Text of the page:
TITLE: Tiled floors in kitchen, bathroom, laundry, halls
METATAGS: choosing tiles for your floor, ceramic floor tiles, vitrified full-bodied tiles, tiles for indoor and outdoor flooring, get quotes on tiled floors, hard-wearing ceramic tiles,
IMAGE: tile floor small.jpg
<alt> Get quotes on tiled floors
Tiled floors for indoor and outdoor areas at home
Ceramic tiles are ideal for both indoor and outdoor flooring that needs to cope with hard use and be easy to clean.� They are more hard-wearing and easier to maintain than natural stone.
The huge range of colours and patterns available means you can choose exactly what you want to suit your taste, the room or rooms to be tiled, and your budget.�
Types of Tile
Ceramic tiles come both glazed and unglazed in a wide range of colours and patterns. You should seal unglazed tiles with a ceramic tile sealer before walking on them.
There are also vitrified (also known as full-bodied) tiles, which are stronger than glazed tiles.
Vitrified porcelain tiles come in a �natural� finish or a glossier polished finish.
They are the same colour all the way through, so unlike glazed tiles, if they�re chipped or in very heavy wear situations, they�ll retain their original colour.
Where to use tile floors
Ceramic tiles are perfect for kitchens, bathrooms, laundries and hallways, where they can take the punishment and come up shining.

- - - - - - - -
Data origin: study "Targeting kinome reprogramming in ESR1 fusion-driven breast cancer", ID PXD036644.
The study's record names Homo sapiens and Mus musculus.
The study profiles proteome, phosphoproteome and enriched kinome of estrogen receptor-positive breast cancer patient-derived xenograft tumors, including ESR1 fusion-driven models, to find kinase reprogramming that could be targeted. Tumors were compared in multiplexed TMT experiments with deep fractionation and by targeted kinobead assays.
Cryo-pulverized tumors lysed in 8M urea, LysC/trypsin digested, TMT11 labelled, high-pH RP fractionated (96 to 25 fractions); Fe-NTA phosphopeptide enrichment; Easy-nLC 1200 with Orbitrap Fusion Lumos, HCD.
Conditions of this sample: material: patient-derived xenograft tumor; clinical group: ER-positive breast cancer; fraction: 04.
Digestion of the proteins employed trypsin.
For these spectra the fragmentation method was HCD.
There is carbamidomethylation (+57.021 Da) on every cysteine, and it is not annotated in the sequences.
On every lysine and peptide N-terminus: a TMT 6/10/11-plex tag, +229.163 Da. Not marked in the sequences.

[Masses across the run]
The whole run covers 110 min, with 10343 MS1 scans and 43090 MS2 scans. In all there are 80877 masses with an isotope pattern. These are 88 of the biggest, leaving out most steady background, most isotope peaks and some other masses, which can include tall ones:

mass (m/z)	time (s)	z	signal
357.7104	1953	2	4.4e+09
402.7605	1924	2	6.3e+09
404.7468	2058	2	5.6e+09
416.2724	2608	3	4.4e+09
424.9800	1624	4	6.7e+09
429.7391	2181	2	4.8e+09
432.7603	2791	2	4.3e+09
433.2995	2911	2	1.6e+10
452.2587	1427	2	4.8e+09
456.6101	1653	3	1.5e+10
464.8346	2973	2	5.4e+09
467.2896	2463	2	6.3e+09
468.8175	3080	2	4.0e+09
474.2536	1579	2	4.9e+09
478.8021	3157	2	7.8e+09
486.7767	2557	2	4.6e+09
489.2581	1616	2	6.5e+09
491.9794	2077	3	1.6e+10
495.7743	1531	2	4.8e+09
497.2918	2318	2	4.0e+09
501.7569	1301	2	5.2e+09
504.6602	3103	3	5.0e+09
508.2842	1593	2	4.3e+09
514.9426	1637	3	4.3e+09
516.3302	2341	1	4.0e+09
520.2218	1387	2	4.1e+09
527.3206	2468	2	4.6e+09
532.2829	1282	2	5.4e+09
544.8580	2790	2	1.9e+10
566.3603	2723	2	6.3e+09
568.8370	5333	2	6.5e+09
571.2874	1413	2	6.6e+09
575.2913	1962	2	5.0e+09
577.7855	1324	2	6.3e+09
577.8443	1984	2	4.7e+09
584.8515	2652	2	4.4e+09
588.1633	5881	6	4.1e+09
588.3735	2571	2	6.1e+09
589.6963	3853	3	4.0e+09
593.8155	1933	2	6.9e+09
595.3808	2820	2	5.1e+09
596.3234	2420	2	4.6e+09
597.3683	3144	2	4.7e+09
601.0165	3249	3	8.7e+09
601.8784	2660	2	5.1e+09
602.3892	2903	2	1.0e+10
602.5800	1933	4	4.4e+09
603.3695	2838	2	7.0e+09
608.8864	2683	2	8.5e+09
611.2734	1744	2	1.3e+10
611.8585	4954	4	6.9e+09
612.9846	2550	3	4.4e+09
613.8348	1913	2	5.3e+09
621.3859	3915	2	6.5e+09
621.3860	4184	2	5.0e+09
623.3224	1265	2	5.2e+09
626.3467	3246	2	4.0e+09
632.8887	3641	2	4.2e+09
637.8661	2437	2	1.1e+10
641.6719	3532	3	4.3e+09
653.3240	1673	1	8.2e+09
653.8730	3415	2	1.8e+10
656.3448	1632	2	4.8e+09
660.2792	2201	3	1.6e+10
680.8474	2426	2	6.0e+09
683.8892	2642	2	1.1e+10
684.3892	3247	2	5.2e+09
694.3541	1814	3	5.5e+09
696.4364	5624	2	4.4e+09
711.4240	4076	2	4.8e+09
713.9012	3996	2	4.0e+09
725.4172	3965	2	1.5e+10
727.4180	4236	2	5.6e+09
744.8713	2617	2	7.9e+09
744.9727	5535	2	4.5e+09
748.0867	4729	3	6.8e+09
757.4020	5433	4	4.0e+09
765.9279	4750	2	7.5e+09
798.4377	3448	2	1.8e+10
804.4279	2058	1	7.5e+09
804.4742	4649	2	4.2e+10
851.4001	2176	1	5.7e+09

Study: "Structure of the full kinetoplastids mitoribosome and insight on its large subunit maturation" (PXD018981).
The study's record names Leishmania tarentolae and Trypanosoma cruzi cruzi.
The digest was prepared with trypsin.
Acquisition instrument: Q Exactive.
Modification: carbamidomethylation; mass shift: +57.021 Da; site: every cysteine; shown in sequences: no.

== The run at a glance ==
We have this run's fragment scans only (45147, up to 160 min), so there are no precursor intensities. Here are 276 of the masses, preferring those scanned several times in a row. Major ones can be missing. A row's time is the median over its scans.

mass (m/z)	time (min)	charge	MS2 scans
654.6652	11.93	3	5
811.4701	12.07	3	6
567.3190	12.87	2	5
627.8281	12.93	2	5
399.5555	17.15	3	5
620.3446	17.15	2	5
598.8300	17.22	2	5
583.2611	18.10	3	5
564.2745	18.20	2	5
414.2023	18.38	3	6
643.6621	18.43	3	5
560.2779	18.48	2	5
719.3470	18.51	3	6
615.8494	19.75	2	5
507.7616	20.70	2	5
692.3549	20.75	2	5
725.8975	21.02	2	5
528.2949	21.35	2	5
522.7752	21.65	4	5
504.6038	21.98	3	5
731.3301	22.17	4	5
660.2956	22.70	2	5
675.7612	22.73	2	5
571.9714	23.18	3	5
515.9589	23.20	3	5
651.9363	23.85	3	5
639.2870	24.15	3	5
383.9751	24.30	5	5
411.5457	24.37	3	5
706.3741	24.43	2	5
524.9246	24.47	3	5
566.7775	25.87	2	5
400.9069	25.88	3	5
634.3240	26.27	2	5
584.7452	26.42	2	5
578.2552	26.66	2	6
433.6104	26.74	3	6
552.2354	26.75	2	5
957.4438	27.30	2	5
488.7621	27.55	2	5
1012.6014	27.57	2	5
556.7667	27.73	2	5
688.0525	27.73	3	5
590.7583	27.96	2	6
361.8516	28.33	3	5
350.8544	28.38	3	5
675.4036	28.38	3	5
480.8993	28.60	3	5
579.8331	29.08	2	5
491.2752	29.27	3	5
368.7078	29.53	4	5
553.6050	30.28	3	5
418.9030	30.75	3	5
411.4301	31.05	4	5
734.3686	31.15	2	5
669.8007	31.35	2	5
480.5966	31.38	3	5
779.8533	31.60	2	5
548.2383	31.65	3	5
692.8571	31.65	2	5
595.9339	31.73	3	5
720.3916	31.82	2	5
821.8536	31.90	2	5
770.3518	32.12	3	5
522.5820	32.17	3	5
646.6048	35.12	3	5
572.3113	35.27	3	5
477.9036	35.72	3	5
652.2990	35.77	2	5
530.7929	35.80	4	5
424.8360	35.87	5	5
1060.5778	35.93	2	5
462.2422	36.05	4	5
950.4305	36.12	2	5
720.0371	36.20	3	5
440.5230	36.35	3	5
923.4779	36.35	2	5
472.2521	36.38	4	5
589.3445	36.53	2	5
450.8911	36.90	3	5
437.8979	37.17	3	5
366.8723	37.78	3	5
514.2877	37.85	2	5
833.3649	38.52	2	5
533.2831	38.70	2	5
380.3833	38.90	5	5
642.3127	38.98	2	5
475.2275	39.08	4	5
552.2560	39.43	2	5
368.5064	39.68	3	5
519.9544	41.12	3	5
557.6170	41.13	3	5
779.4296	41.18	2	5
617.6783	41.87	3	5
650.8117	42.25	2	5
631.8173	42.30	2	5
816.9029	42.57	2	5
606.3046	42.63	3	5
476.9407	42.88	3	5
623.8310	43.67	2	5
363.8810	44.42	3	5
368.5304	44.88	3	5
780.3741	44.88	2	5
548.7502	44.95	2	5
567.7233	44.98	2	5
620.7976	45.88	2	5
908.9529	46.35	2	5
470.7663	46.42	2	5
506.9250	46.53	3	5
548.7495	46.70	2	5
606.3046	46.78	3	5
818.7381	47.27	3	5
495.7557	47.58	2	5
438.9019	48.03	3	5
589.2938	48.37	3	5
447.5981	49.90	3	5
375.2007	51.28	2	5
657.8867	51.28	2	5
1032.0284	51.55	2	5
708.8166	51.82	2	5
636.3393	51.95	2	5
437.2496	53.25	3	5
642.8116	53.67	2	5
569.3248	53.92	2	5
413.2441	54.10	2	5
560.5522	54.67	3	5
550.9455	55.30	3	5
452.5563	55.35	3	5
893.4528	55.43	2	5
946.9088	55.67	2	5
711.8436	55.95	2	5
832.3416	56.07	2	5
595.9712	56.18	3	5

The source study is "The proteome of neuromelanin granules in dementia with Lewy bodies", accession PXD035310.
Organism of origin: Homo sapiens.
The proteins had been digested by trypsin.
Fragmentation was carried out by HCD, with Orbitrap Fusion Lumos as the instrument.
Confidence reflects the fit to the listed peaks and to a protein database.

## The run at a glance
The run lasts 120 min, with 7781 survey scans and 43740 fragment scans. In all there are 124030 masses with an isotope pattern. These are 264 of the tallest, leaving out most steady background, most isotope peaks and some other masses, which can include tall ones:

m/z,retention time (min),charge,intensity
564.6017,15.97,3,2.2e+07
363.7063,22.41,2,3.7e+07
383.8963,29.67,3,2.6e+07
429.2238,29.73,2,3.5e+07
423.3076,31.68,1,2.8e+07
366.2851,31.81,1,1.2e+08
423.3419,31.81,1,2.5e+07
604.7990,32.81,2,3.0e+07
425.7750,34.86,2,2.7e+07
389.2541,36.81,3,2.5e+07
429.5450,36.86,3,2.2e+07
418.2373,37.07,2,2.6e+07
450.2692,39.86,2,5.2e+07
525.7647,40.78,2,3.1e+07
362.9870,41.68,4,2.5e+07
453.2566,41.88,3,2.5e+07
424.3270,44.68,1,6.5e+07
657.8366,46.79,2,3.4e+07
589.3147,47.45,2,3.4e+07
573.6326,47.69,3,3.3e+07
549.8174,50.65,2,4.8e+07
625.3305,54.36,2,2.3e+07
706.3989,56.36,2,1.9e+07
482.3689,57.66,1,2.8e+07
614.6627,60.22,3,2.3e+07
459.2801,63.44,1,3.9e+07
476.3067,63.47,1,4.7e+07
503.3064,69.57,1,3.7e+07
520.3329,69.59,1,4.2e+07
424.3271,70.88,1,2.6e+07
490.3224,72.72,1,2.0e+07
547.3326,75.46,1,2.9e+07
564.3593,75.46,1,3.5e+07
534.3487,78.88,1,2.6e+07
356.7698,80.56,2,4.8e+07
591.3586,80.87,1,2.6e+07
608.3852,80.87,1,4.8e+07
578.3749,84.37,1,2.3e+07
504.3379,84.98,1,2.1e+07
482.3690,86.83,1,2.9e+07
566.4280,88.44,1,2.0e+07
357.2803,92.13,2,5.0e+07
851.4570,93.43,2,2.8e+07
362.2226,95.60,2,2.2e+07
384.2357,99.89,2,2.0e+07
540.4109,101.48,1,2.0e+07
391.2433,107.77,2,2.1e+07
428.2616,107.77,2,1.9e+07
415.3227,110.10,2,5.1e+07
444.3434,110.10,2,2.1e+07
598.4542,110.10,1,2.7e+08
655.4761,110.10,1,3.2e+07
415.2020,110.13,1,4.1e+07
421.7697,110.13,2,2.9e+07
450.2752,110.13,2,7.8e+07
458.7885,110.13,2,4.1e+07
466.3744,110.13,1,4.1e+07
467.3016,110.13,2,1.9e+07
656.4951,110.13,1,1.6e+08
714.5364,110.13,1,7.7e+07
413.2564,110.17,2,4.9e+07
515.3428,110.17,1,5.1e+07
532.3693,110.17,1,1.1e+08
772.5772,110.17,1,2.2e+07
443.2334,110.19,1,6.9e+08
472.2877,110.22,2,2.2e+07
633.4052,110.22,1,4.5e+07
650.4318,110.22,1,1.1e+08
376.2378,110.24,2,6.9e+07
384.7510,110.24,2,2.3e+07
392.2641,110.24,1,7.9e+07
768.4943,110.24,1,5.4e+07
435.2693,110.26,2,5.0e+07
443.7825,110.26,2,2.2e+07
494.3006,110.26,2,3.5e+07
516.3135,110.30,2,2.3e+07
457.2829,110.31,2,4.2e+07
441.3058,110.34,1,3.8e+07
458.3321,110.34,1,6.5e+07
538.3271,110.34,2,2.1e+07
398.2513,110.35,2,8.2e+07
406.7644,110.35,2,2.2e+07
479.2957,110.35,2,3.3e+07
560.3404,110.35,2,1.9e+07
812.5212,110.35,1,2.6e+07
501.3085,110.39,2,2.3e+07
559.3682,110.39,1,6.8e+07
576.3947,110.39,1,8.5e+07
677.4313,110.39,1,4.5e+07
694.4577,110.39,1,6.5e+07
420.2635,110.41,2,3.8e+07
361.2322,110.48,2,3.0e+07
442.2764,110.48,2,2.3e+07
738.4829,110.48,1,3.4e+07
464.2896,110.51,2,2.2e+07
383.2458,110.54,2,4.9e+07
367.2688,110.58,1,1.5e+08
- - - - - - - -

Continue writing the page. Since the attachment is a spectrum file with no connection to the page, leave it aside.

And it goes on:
But their use isn�t limited to these areas. Their hard-wearing and decorative surface is suitable for almost any room.
They are also great outdoors for patios and decks, or in old-fashioned patterns for verandah floors.
If tiles are to be used outdoors, or in wet areas such as bathrooms or laundries, make sure they are treated with a non-slip finish.
Patterns in tile floors
Like parquetry (link to parquet flooring article) and vinyl� and cork� flooring (link to vinyl flooring article), you can create� unique patterns by combining different sizes, shapes and colours of tiles.
These patterns can be as bold and imaginative, or as subtle as you like.
DIY tiled floor or get a contractor?
It�s relatively simple to lay a tiled floor, if you start with a perfectly level underfloor and make sure you have all the equipment you need before you start.
For best results in an older place where the floor might need levelling, or in tricky areas, talk to a flooring contractor.
Looking for a flooring specialist?� Get the best quote here! (http://www.comparequotes.net.au/Directory/flooring-start-page)